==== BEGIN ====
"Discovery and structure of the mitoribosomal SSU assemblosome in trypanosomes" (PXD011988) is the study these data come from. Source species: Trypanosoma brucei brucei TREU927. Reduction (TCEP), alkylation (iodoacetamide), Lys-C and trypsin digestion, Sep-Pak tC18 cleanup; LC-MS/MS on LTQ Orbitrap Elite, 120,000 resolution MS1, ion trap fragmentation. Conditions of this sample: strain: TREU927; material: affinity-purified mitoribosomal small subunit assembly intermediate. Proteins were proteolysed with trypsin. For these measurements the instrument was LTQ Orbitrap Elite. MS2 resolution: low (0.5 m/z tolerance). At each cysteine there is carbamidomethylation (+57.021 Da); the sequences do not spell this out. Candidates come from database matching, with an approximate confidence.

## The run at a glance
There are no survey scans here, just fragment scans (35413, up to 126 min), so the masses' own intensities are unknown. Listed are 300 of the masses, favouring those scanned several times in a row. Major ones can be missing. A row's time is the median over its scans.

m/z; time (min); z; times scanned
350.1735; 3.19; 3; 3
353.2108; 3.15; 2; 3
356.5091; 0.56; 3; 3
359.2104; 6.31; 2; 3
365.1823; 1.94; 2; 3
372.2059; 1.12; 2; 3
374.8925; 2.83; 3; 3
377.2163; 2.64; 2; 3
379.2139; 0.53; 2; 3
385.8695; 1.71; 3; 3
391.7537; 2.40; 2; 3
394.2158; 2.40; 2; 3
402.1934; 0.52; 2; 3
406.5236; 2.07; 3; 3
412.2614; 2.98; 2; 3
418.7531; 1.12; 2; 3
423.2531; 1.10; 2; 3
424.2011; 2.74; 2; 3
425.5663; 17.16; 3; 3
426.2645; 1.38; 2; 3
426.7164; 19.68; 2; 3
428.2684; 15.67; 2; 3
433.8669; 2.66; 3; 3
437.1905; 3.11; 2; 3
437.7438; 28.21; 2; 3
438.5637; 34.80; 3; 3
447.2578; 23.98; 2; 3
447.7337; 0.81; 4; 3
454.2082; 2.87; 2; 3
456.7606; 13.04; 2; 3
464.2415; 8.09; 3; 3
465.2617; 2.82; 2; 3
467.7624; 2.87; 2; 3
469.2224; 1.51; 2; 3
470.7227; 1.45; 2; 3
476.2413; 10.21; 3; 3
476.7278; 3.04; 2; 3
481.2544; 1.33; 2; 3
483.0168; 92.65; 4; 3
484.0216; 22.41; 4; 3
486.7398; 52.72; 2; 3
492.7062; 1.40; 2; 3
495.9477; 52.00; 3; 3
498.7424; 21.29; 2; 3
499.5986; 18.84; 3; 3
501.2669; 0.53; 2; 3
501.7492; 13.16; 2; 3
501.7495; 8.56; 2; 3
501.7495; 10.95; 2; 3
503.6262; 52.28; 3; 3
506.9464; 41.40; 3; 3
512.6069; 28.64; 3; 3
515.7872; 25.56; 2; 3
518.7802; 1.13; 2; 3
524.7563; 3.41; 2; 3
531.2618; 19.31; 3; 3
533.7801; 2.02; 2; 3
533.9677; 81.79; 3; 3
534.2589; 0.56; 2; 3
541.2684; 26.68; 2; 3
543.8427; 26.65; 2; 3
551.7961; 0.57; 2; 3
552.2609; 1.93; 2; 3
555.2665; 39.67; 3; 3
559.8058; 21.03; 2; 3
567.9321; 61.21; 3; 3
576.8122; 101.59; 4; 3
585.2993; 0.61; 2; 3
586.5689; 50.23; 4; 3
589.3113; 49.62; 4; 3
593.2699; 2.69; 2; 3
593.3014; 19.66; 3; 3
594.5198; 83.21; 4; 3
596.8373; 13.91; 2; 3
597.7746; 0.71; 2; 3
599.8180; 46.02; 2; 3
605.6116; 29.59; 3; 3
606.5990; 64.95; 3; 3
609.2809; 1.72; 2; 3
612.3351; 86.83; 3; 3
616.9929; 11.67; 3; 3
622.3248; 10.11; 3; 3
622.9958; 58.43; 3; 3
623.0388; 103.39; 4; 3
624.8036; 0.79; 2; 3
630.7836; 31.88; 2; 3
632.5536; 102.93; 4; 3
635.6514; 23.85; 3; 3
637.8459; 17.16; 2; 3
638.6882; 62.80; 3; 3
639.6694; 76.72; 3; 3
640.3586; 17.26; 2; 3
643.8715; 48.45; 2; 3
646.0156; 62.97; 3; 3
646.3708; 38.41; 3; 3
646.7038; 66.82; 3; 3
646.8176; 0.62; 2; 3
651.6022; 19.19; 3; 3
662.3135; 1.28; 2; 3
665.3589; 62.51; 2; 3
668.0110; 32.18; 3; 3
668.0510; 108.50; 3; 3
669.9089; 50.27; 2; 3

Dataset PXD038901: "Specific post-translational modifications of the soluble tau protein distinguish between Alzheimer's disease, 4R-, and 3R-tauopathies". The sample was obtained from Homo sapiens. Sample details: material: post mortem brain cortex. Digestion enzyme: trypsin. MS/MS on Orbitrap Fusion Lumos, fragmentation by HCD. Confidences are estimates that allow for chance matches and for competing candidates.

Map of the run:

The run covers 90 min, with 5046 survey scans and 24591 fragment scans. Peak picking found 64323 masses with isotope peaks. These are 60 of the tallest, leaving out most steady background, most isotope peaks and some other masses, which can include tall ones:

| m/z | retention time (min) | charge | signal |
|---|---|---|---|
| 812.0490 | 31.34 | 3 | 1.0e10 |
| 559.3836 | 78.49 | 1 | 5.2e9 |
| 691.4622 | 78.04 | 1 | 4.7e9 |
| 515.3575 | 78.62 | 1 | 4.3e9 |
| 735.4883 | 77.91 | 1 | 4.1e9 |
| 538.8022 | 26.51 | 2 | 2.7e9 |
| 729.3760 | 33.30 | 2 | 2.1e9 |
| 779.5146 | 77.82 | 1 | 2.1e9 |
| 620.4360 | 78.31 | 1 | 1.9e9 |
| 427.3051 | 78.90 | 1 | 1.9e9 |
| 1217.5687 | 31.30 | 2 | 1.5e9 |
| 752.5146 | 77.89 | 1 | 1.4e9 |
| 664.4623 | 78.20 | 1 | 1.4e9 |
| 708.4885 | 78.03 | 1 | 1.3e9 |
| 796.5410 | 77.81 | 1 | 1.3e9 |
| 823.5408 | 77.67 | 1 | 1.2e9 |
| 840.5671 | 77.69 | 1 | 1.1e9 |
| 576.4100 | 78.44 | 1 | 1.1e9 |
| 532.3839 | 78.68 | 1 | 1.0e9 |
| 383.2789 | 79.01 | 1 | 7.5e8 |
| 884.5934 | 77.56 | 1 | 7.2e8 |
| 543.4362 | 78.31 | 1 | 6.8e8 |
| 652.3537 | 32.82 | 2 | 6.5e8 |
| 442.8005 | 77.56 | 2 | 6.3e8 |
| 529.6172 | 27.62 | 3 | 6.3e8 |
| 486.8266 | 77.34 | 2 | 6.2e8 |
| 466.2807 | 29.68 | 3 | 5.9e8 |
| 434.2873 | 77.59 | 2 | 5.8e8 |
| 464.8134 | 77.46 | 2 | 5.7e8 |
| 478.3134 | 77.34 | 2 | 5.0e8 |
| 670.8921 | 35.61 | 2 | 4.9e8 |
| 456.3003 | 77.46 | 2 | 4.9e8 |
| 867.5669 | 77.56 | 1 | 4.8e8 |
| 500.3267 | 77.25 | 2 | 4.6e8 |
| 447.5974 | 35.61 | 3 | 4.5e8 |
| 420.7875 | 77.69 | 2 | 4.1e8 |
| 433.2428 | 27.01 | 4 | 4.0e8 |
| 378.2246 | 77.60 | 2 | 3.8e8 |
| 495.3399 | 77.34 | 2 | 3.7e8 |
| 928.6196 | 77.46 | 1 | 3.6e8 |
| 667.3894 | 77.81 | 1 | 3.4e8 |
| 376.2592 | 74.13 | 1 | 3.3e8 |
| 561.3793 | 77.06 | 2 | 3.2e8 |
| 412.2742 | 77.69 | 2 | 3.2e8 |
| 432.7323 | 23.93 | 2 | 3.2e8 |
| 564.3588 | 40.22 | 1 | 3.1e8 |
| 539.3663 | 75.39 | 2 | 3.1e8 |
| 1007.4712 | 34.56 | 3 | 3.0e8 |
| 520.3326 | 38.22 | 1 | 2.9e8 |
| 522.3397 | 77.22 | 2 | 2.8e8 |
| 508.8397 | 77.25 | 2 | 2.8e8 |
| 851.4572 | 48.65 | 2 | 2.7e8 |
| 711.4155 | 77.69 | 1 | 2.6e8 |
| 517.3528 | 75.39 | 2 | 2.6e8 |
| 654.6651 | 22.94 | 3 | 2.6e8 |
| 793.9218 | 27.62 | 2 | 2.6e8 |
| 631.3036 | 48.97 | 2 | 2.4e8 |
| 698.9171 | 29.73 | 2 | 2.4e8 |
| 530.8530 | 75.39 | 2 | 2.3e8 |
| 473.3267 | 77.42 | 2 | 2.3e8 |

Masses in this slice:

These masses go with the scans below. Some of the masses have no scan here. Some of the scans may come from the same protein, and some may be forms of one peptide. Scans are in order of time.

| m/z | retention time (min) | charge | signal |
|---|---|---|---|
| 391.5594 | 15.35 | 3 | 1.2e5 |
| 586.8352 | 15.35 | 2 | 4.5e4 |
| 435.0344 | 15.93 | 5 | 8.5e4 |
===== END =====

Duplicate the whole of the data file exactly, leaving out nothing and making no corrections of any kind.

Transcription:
"Discovery and structure of the mitoribosomal SSU assemblosome in trypanosomes" (PXD011988) is the study these data come from. Source species: Trypanosoma brucei brucei TREU927. Reduction (TCEP), alkylation (iodoacetamide), Lys-C and trypsin digestion, Sep-Pak tC18 cleanup; LC-MS/MS on LTQ Orbitrap Elite, 120,000 resolution MS1, ion trap fragmentation. Conditions of this sample: strain: TREU927; material: affinity-purified mitoribosomal small subunit assembly intermediate. Proteins were proteolysed with trypsin. For these measurements the instrument was LTQ Orbitrap Elite. MS2 resolution: low (0.5 m/z tolerance). At each cysteine there is carbamidomethylation (+57.021 Da); the sequences do not spell this out. Candidates come from database matching, with an approximate confidence.

## The run at a glance
There are no survey scans here, just fragment scans (35413, up to 126 min), so the masses' own intensities are unknown. Listed are 300 of the masses, favouring those scanned several times in a row. Major ones can be missing. A row's time is the median over its scans.

m/z; time (min); z; times scanned
350.1735; 3.19; 3; 3
353.2108; 3.15; 2; 3
356.5091; 0.56; 3; 3
359.2104; 6.31; 2; 3
365.1823; 1.94; 2; 3
372.2059; 1.12; 2; 3
374.8925; 2.83; 3; 3
377.2163; 2.64; 2; 3
379.2139; 0.53; 2; 3
385.8695; 1.71; 3; 3
391.7537; 2.40; 2; 3
394.2158; 2.40; 2; 3
402.1934; 0.52; 2; 3
406.5236; 2.07; 3; 3
412.2614; 2.98; 2; 3
418.7531; 1.12; 2; 3
423.2531; 1.10; 2; 3
424.2011; 2.74; 2; 3
425.5663; 17.16; 3; 3
426.2645; 1.38; 2; 3
426.7164; 19.68; 2; 3
428.2684; 15.67; 2; 3
433.8669; 2.66; 3; 3
437.1905; 3.11; 2; 3
437.7438; 28.21; 2; 3
438.5637; 34.80; 3; 3
447.2578; 23.98; 2; 3
447.7337; 0.81; 4; 3
454.2082; 2.87; 2; 3
456.7606; 13.04; 2; 3
464.2415; 8.09; 3; 3
465.2617; 2.82; 2; 3
467.7624; 2.87; 2; 3
469.2224; 1.51; 2; 3
470.7227; 1.45; 2; 3
476.2413; 10.21; 3; 3
476.7278; 3.04; 2; 3
481.2544; 1.33; 2; 3
483.0168; 92.65; 4; 3
484.0216; 22.41; 4; 3
486.7398; 52.72; 2; 3
492.7062; 1.40; 2; 3
495.9477; 52.00; 3; 3
498.7424; 21.29; 2; 3
499.5986; 18.84; 3; 3
501.2669; 0.53; 2; 3
501.7492; 13.16; 2; 3
501.7495; 8.56; 2; 3
501.7495; 10.95; 2; 3
503.6262; 52.28; 3; 3
506.9464; 41.40; 3; 3
512.6069; 28.64; 3; 3
515.7872; 25.56; 2; 3
518.7802; 1.13; 2; 3
524.7563; 3.41; 2; 3
531.2618; 19.31; 3; 3
533.7801; 2.02; 2; 3
533.9677; 81.79; 3; 3
534.2589; 0.56; 2; 3
541.2684; 26.68; 2; 3
543.8427; 26.65; 2; 3
551.7961; 0.57; 2; 3
552.2609; 1.93; 2; 3
555.2665; 39.67; 3; 3
559.8058; 21.03; 2; 3
567.9321; 61.21; 3; 3
576.8122; 101.59; 4; 3
585.2993; 0.61; 2; 3
586.5689; 50.23; 4; 3
589.3113; 49.62; 4; 3
593.2699; 2.69; 2; 3
593.3014; 19.66; 3; 3
594.5198; 83.21; 4; 3
596.8373; 13.91; 2; 3
597.7746; 0.71; 2; 3
599.8180; 46.02; 2; 3
605.6116; 29.59; 3; 3
606.5990; 64.95; 3; 3
609.2809; 1.72; 2; 3
612.3351; 86.83; 3; 3
616.9929; 11.67; 3; 3
622.3248; 10.11; 3; 3
622.9958; 58.43; 3; 3
623.0388; 103.39; 4; 3
624.8036; 0.79; 2; 3
630.7836; 31.88; 2; 3
632.5536; 102.93; 4; 3
635.6514; 23.85; 3; 3
637.8459; 17.16; 2; 3
638.6882; 62.80; 3; 3
639.6694; 76.72; 3; 3
640.3586; 17.26; 2; 3
643.8715; 48.45; 2; 3
646.0156; 62.97; 3; 3
646.3708; 38.41; 3; 3
646.7038; 66.82; 3; 3
646.8176; 0.62; 2; 3
651.6022; 19.19; 3; 3
662.3135; 1.28; 2; 3
665.3589; 62.51; 2; 3
668.0110; 32.18; 3; 3
668.0510; 108.50; 3; 3
669.9089; 50.27; 2; 3

Dataset PXD038901: "Specific post-translational modifications of the soluble tau protein distinguish between Alzheimer's disease, 4R-, and 3R-tauopathies". The sample was obtained from Homo sapiens. Sample details: material: post mortem brain cortex. Digestion enzyme: trypsin. MS/MS on Orbitrap Fusion Lumos, fragmentation by HCD. Confidences are estimates that allow for chance matches and for competing candidates.

Map of the run:

The run covers 90 min, with 5046 survey scans and 24591 fragment scans. Peak picking found 64323 masses with isotope peaks. These are 60 of the tallest, leaving out most steady background, most isotope peaks and some other masses, which can include tall ones:

| m/z | retention time (min) | charge | signal |
|---|---|---|---|
| 812.0490 | 31.34 | 3 | 1.0e10 |
| 559.3836 | 78.49 | 1 | 5.2e9 |
| 691.4622 | 78.04 | 1 | 4.7e9 |
| 515.3575 | 78.62 | 1 | 4.3e9 |
| 735.4883 | 77.91 | 1 | 4.1e9 |
| 538.8022 | 26.51 | 2 | 2.7e9 |
| 729.3760 | 33.30 | 2 | 2.1e9 |
| 779.5146 | 77.82 | 1 | 2.1e9 |
| 620.4360 | 78.31 | 1 | 1.9e9 |
| 427.3051 | 78.90 | 1 | 1.9e9 |
| 1217.5687 | 31.30 | 2 | 1.5e9 |
| 752.5146 | 77.89 | 1 | 1.4e9 |
| 664.4623 | 78.20 | 1 | 1.4e9 |
| 708.4885 | 78.03 | 1 | 1.3e9 |
| 796.5410 | 77.81 | 1 | 1.3e9 |
| 823.5408 | 77.67 | 1 | 1.2e9 |
| 840.5671 | 77.69 | 1 | 1.1e9 |
| 576.4100 | 78.44 | 1 | 1.1e9 |
| 532.3839 | 78.68 | 1 | 1.0e9 |
| 383.2789 | 79.01 | 1 | 7.5e8 |
| 884.5934 | 77.56 | 1 | 7.2e8 |
| 543.4362 | 78.31 | 1 | 6.8e8 |
| 652.3537 | 32.82 | 2 | 6.5e8 |
| 442.8005 | 77.56 | 2 | 6.3e8 |
| 529.6172 | 27.62 | 3 | 6.3e8 |
| 486.8266 | 77.34 | 2 | 6.2e8 |
| 466.2807 | 29.68 | 3 | 5.9e8 |
| 434.2873 | 77.59 | 2 | 5.8e8 |
| 464.8134 | 77.46 | 2 | 5.7e8 |
| 478.3134 | 77.34 | 2 | 5.0e8 |
| 670.8921 | 35.61 | 2 | 4.9e8 |
| 456.3003 | 77.46 | 2 | 4.9e8 |
| 867.5669 | 77.56 | 1 | 4.8e8 |
| 500.3267 | 77.25 | 2 | 4.6e8 |
| 447.5974 | 35.61 | 3 | 4.5e8 |
| 420.7875 | 77.69 | 2 | 4.1e8 |
| 433.2428 | 27.01 | 4 | 4.0e8 |
| 378.2246 | 77.60 | 2 | 3.8e8 |
| 495.3399 | 77.34 | 2 | 3.7e8 |
| 928.6196 | 77.46 | 1 | 3.6e8 |
| 667.3894 | 77.81 | 1 | 3.4e8 |
| 376.2592 | 74.13 | 1 | 3.3e8 |
| 561.3793 | 77.06 | 2 | 3.2e8 |
| 412.2742 | 77.69 | 2 | 3.2e8 |
| 432.7323 | 23.93 | 2 | 3.2e8 |
| 564.3588 | 40.22 | 1 | 3.1e8 |
| 539.3663 | 75.39 | 2 | 3.1e8 |
| 1007.4712 | 34.56 | 3 | 3.0e8 |
| 520.3326 | 38.22 | 1 | 2.9e8 |
| 522.3397 | 77.22 | 2 | 2.8e8 |
| 508.8397 | 77.25 | 2 | 2.8e8 |
| 851.4572 | 48.65 | 2 | 2.7e8 |
| 711.4155 | 77.69 | 1 | 2.6e8 |
| 517.3528 | 75.39 | 2 | 2.6e8 |
| 654.6651 | 22.94 | 3 | 2.6e8 |
| 793.9218 | 27.62 | 2 | 2.6e8 |
| 631.3036 | 48.97 | 2 | 2.4e8 |
| 698.9171 | 29.73 | 2 | 2.4e8 |
| 530.8530 | 75.39 | 2 | 2.3e8 |
| 473.3267 | 77.42 | 2 | 2.3e8 |

Masses in this slice:

These masses go with the scans below. Some of the masses have no scan here. Some of the scans may come from the same protein, and some may be forms of one peptide. Scans are in order of time.

| m/z | retention time (min) | charge | signal |
|---|---|---|---|
| 391.5594 | 15.35 | 3 | 1.2e5 |
| 586.8352 | 15.35 | 2 | 4.5e4 |
| 435.0344 | 15.93 | 5 | 8.5e4 |